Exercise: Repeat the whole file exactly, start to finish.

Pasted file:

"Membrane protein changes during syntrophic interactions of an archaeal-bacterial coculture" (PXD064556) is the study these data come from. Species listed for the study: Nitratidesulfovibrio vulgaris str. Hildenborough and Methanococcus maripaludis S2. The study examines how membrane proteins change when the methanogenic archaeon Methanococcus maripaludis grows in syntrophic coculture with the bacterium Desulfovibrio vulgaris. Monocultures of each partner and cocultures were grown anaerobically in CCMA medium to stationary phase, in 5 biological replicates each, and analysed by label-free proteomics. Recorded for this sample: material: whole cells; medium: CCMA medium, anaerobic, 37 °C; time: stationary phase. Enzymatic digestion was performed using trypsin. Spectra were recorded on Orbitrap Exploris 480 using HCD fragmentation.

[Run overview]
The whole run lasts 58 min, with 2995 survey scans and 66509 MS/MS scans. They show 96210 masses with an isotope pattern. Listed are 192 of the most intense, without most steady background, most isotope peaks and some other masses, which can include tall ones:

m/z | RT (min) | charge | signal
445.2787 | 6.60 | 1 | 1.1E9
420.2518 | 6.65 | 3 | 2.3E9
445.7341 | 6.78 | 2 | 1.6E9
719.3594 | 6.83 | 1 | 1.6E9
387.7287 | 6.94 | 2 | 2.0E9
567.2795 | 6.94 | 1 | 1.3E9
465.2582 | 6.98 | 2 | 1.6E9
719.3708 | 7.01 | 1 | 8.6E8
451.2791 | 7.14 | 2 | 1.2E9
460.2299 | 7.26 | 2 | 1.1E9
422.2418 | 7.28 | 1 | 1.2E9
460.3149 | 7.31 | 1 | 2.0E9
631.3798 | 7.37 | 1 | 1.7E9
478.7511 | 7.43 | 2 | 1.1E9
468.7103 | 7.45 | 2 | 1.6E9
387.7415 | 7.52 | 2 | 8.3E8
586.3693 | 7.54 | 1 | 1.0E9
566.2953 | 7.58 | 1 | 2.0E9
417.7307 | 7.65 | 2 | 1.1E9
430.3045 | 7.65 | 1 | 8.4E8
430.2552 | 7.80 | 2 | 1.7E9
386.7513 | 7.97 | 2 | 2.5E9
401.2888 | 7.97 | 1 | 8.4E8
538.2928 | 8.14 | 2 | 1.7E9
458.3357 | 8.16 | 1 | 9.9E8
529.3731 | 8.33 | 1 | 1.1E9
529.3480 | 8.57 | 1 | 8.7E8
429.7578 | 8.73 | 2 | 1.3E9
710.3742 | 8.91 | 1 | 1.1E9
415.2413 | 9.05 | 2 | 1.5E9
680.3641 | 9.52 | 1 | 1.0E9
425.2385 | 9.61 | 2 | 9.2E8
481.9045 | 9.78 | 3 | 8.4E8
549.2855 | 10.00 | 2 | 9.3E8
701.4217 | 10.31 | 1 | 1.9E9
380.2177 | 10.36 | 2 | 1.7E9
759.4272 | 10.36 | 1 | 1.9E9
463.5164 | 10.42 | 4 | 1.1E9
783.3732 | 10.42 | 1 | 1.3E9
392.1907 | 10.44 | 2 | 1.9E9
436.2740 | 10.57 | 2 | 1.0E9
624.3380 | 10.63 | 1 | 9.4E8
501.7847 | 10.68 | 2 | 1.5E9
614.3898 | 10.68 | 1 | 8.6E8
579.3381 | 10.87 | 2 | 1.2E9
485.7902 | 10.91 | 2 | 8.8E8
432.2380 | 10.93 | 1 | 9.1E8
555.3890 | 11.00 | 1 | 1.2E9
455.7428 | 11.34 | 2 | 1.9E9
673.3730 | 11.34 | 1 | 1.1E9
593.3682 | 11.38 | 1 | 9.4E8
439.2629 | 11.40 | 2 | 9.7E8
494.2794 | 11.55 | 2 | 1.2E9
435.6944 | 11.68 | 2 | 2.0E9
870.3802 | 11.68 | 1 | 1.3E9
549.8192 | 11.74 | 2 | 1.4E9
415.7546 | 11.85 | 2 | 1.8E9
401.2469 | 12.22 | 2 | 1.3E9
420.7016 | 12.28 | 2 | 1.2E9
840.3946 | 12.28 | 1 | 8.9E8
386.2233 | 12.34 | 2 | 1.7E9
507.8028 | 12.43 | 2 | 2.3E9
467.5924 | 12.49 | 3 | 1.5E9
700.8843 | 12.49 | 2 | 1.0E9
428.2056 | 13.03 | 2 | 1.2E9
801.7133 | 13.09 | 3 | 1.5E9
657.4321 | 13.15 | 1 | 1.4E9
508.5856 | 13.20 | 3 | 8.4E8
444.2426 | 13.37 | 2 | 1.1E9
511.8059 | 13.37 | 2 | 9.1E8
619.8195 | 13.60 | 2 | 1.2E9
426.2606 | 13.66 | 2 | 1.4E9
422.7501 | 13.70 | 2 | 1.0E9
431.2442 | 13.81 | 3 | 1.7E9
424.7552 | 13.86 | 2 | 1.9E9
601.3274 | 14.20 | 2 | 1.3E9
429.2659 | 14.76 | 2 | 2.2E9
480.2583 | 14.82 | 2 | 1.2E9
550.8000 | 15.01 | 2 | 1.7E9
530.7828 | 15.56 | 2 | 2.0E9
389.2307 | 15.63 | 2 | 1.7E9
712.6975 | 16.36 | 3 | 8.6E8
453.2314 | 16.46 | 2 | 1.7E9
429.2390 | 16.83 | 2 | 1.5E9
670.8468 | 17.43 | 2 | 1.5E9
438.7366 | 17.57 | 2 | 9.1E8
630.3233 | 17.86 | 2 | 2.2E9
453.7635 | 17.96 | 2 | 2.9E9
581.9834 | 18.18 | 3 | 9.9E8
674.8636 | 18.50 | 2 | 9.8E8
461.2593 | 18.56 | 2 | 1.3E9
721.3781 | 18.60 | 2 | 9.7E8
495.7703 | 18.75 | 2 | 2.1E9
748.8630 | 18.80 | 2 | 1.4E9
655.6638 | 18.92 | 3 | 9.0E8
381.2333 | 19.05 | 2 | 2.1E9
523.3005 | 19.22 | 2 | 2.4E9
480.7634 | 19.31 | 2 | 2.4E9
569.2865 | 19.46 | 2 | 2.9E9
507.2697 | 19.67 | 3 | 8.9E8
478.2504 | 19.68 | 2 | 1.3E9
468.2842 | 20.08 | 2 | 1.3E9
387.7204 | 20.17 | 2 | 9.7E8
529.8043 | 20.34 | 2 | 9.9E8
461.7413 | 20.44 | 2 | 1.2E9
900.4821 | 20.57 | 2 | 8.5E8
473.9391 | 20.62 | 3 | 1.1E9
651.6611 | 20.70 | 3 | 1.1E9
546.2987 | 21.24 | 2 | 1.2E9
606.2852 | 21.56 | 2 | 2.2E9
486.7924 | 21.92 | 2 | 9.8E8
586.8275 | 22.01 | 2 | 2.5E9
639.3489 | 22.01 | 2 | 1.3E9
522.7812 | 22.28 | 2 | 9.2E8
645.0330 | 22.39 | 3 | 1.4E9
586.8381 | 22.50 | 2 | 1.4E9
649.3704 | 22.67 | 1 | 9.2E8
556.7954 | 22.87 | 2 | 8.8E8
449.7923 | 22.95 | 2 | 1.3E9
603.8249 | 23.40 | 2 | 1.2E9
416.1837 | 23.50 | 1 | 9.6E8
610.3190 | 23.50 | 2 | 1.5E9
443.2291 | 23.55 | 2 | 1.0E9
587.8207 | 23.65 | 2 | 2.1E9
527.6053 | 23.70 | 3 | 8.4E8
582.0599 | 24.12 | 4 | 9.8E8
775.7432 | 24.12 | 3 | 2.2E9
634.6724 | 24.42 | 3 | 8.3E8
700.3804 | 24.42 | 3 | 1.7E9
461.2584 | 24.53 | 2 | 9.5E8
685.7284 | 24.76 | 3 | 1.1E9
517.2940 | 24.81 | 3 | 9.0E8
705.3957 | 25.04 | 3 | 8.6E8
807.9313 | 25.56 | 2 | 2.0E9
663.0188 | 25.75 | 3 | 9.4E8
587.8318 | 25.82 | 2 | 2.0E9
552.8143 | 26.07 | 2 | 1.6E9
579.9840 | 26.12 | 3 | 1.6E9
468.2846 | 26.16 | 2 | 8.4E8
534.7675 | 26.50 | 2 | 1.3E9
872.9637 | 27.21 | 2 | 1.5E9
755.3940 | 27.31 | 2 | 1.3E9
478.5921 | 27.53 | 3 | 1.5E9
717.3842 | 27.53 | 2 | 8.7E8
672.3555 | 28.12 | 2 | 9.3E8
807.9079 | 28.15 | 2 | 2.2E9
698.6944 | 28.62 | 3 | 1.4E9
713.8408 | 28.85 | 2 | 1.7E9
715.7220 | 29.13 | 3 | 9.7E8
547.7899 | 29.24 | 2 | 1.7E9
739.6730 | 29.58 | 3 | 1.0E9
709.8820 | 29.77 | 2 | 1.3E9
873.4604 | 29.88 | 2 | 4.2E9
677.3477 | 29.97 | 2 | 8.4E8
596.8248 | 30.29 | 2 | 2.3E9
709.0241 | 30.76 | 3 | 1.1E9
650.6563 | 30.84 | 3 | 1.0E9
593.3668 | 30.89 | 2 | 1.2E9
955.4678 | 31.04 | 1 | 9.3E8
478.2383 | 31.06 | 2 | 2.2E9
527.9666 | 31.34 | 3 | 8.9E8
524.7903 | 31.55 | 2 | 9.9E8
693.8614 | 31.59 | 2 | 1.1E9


"Membrane protein changes during syntrophic interactions of an archaeal-bacterial coculture" (PXD064556) is the study these data come from. Species listed for the study: Nitratidesulfovibrio vulgaris str. Hildenborough and Methanococcus maripaludis S2. The study examines how membrane proteins change when the methanogenic archaeon Methanococcus maripaludis grows in syntrophic coculture with the bacterium Desulfovibrio vulgaris. Monocultures of each partner and cocultures were grown anaerobically in CCMA medium to stationary phase, in 5 biological replicates each, and analysed by label-free proteomics. Recorded for this sample: material: whole cells; medium: CCMA medium, anaerobic, 37 °C; time: stationary phase. Enzymatic digestion was performed using trypsin. Spectra were recorded on Orbitrap Exploris 480 using HCD fragmentation.

[Run overview]
The whole run lasts 58 min, with 2995 survey scans and 66509 MS/MS scans. They show 96210 masses with an isotope pattern. Listed are 192 of the most intense, without most steady background, most isotope peaks and some other masses, which can include tall ones:

m/z | RT (min) | charge | signal
445.2787 | 6.60 | 1 | 1.1E9
420.2518 | 6.65 | 3 | 2.3E9
445.7341 | 6.78 | 2 | 1.6E9
719.3594 | 6.83 | 1 | 1.6E9
387.7287 | 6.94 | 2 | 2.0E9
567.2795 | 6.94 | 1 | 1.3E9
465.2582 | 6.98 | 2 | 1.6E9
719.3708 | 7.01 | 1 | 8.6E8
451.2791 | 7.14 | 2 | 1.2E9
460.2299 | 7.26 | 2 | 1.1E9
422.2418 | 7.28 | 1 | 1.2E9
460.3149 | 7.31 | 1 | 2.0E9
631.3798 | 7.37 | 1 | 1.7E9
478.7511 | 7.43 | 2 | 1.1E9
468.7103 | 7.45 | 2 | 1.6E9
387.7415 | 7.52 | 2 | 8.3E8
586.3693 | 7.54 | 1 | 1.0E9
566.2953 | 7.58 | 1 | 2.0E9
417.7307 | 7.65 | 2 | 1.1E9
430.3045 | 7.65 | 1 | 8.4E8
430.2552 | 7.80 | 2 | 1.7E9
386.7513 | 7.97 | 2 | 2.5E9
401.2888 | 7.97 | 1 | 8.4E8
538.2928 | 8.14 | 2 | 1.7E9
458.3357 | 8.16 | 1 | 9.9E8
529.3731 | 8.33 | 1 | 1.1E9
529.3480 | 8.57 | 1 | 8.7E8
429.7578 | 8.73 | 2 | 1.3E9
710.3742 | 8.91 | 1 | 1.1E9
415.2413 | 9.05 | 2 | 1.5E9
680.3641 | 9.52 | 1 | 1.0E9
425.2385 | 9.61 | 2 | 9.2E8
481.9045 | 9.78 | 3 | 8.4E8
549.2855 | 10.00 | 2 | 9.3E8
701.4217 | 10.31 | 1 | 1.9E9
380.2177 | 10.36 | 2 | 1.7E9
759.4272 | 10.36 | 1 | 1.9E9
463.5164 | 10.42 | 4 | 1.1E9
783.3732 | 10.42 | 1 | 1.3E9
392.1907 | 10.44 | 2 | 1.9E9
436.2740 | 10.57 | 2 | 1.0E9
624.3380 | 10.63 | 1 | 9.4E8
501.7847 | 10.68 | 2 | 1.5E9
614.3898 | 10.68 | 1 | 8.6E8
579.3381 | 10.87 | 2 | 1.2E9
485.7902 | 10.91 | 2 | 8.8E8
432.2380 | 10.93 | 1 | 9.1E8
555.3890 | 11.00 | 1 | 1.2E9
455.7428 | 11.34 | 2 | 1.9E9
673.3730 | 11.34 | 1 | 1.1E9
593.3682 | 11.38 | 1 | 9.4E8
439.2629 | 11.40 | 2 | 9.7E8
494.2794 | 11.55 | 2 | 1.2E9
435.6944 | 11.68 | 2 | 2.0E9
870.3802 | 11.68 | 1 | 1.3E9
549.8192 | 11.74 | 2 | 1.4E9
415.7546 | 11.85 | 2 | 1.8E9
401.2469 | 12.22 | 2 | 1.3E9
420.7016 | 12.28 | 2 | 1.2E9
840.3946 | 12.28 | 1 | 8.9E8
386.2233 | 12.34 | 2 | 1.7E9
507.8028 | 12.43 | 2 | 2.3E9
467.5924 | 12.49 | 3 | 1.5E9
700.8843 | 12.49 | 2 | 1.0E9
428.2056 | 13.03 | 2 | 1.2E9
801.7133 | 13.09 | 3 | 1.5E9
657.4321 | 13.15 | 1 | 1.4E9
508.5856 | 13.20 | 3 | 8.4E8
444.2426 | 13.37 | 2 | 1.1E9
511.8059 | 13.37 | 2 | 9.1E8
619.8195 | 13.60 | 2 | 1.2E9
426.2606 | 13.66 | 2 | 1.4E9
422.7501 | 13.70 | 2 | 1.0E9
431.2442 | 13.81 | 3 | 1.7E9
424.7552 | 13.86 | 2 | 1.9E9
601.3274 | 14.20 | 2 | 1.3E9
429.2659 | 14.76 | 2 | 2.2E9
480.2583 | 14.82 | 2 | 1.2E9
550.8000 | 15.01 | 2 | 1.7E9
530.7828 | 15.56 | 2 | 2.0E9
389.2307 | 15.63 | 2 | 1.7E9
712.6975 | 16.36 | 3 | 8.6E8
453.2314 | 16.46 | 2 | 1.7E9
429.2390 | 16.83 | 2 | 1.5E9
670.8468 | 17.43 | 2 | 1.5E9
438.7366 | 17.57 | 2 | 9.1E8
630.3233 | 17.86 | 2 | 2.2E9
453.7635 | 17.96 | 2 | 2.9E9
581.9834 | 18.18 | 3 | 9.9E8
674.8636 | 18.50 | 2 | 9.8E8
461.2593 | 18.56 | 2 | 1.3E9
721.3781 | 18.60 | 2 | 9.7E8
495.7703 | 18.75 | 2 | 2.1E9
748.8630 | 18.80 | 2 | 1.4E9
655.6638 | 18.92 | 3 | 9.0E8
381.2333 | 19.05 | 2 | 2.1E9
523.3005 | 19.22 | 2 | 2.4E9
480.7634 | 19.31 | 2 | 2.4E9
569.2865 | 19.46 | 2 | 2.9E9
507.2697 | 19.67 | 3 | 8.9E8
478.2504 | 19.68 | 2 | 1.3E9
468.2842 | 20.08 | 2 | 1.3E9
387.7204 | 20.17 | 2 | 9.7E8
529.8043 | 20.34 | 2 | 9.9E8
461.7413 | 20.44 | 2 | 1.2E9
900.4821 | 20.57 | 2 | 8.5E8
473.9391 | 20.62 | 3 | 1.1E9
651.6611 | 20.70 | 3 | 1.1E9
546.2987 | 21.24 | 2 | 1.2E9
606.2852 | 21.56 | 2 | 2.2E9
486.7924 | 21.92 | 2 | 9.8E8
586.8275 | 22.01 | 2 | 2.5E9
639.3489 | 22.01 | 2 | 1.3E9
522.7812 | 22.28 | 2 | 9.2E8
645.0330 | 22.39 | 3 | 1.4E9
586.8381 | 22.50 | 2 | 1.4E9
649.3704 | 22.67 | 1 | 9.2E8
556.7954 | 22.87 | 2 | 8.8E8
449.7923 | 22.95 | 2 | 1.3E9
603.8249 | 23.40 | 2 | 1.2E9
416.1837 | 23.50 | 1 | 9.6E8
610.3190 | 23.50 | 2 | 1.5E9
443.2291 | 23.55 | 2 | 1.0E9
587.8207 | 23.65 | 2 | 2.1E9
527.6053 | 23.70 | 3 | 8.4E8
582.0599 | 24.12 | 4 | 9.8E8
775.7432 | 24.12 | 3 | 2.2E9
634.6724 | 24.42 | 3 | 8.3E8
700.3804 | 24.42 | 3 | 1.7E9
461.2584 | 24.53 | 2 | 9.5E8
685.7284 | 24.76 | 3 | 1.1E9
517.2940 | 24.81 | 3 | 9.0E8
705.3957 | 25.04 | 3 | 8.6E8
807.9313 | 25.56 | 2 | 2.0E9
663.0188 | 25.75 | 3 | 9.4E8
587.8318 | 25.82 | 2 | 2.0E9
552.8143 | 26.07 | 2 | 1.6E9
579.9840 | 26.12 | 3 | 1.6E9
468.2846 | 26.16 | 2 | 8.4E8
534.7675 | 26.50 | 2 | 1.3E9
872.9637 | 27.21 | 2 | 1.5E9
755.3940 | 27.31 | 2 | 1.3E9
478.5921 | 27.53 | 3 | 1.5E9
717.3842 | 27.53 | 2 | 8.7E8
672.3555 | 28.12 | 2 | 9.3E8
807.9079 | 28.15 | 2 | 2.2E9
698.6944 | 28.62 | 3 | 1.4E9
713.8408 | 28.85 | 2 | 1.7E9
715.7220 | 29.13 | 3 | 9.7E8
547.7899 | 29.24 | 2 | 1.7E9
739.6730 | 29.58 | 3 | 1.0E9
709.8820 | 29.77 | 2 | 1.3E9
873.4604 | 29.88 | 2 | 4.2E9
677.3477 | 29.97 | 2 | 8.4E8
596.8248 | 30.29 | 2 | 2.3E9
709.0241 | 30.76 | 3 | 1.1E9
650.6563 | 30.84 | 3 | 1.0E9
593.3668 | 30.89 | 2 | 1.2E9
955.4678 | 31.04 | 1 | 9.3E8
478.2383 | 31.06 | 2 | 2.2E9
527.9666 | 31.34 | 3 | 8.9E8
524.7903 | 31.55 | 2 | 9.9E8
693.8614 | 31.59 | 2 | 1.1E9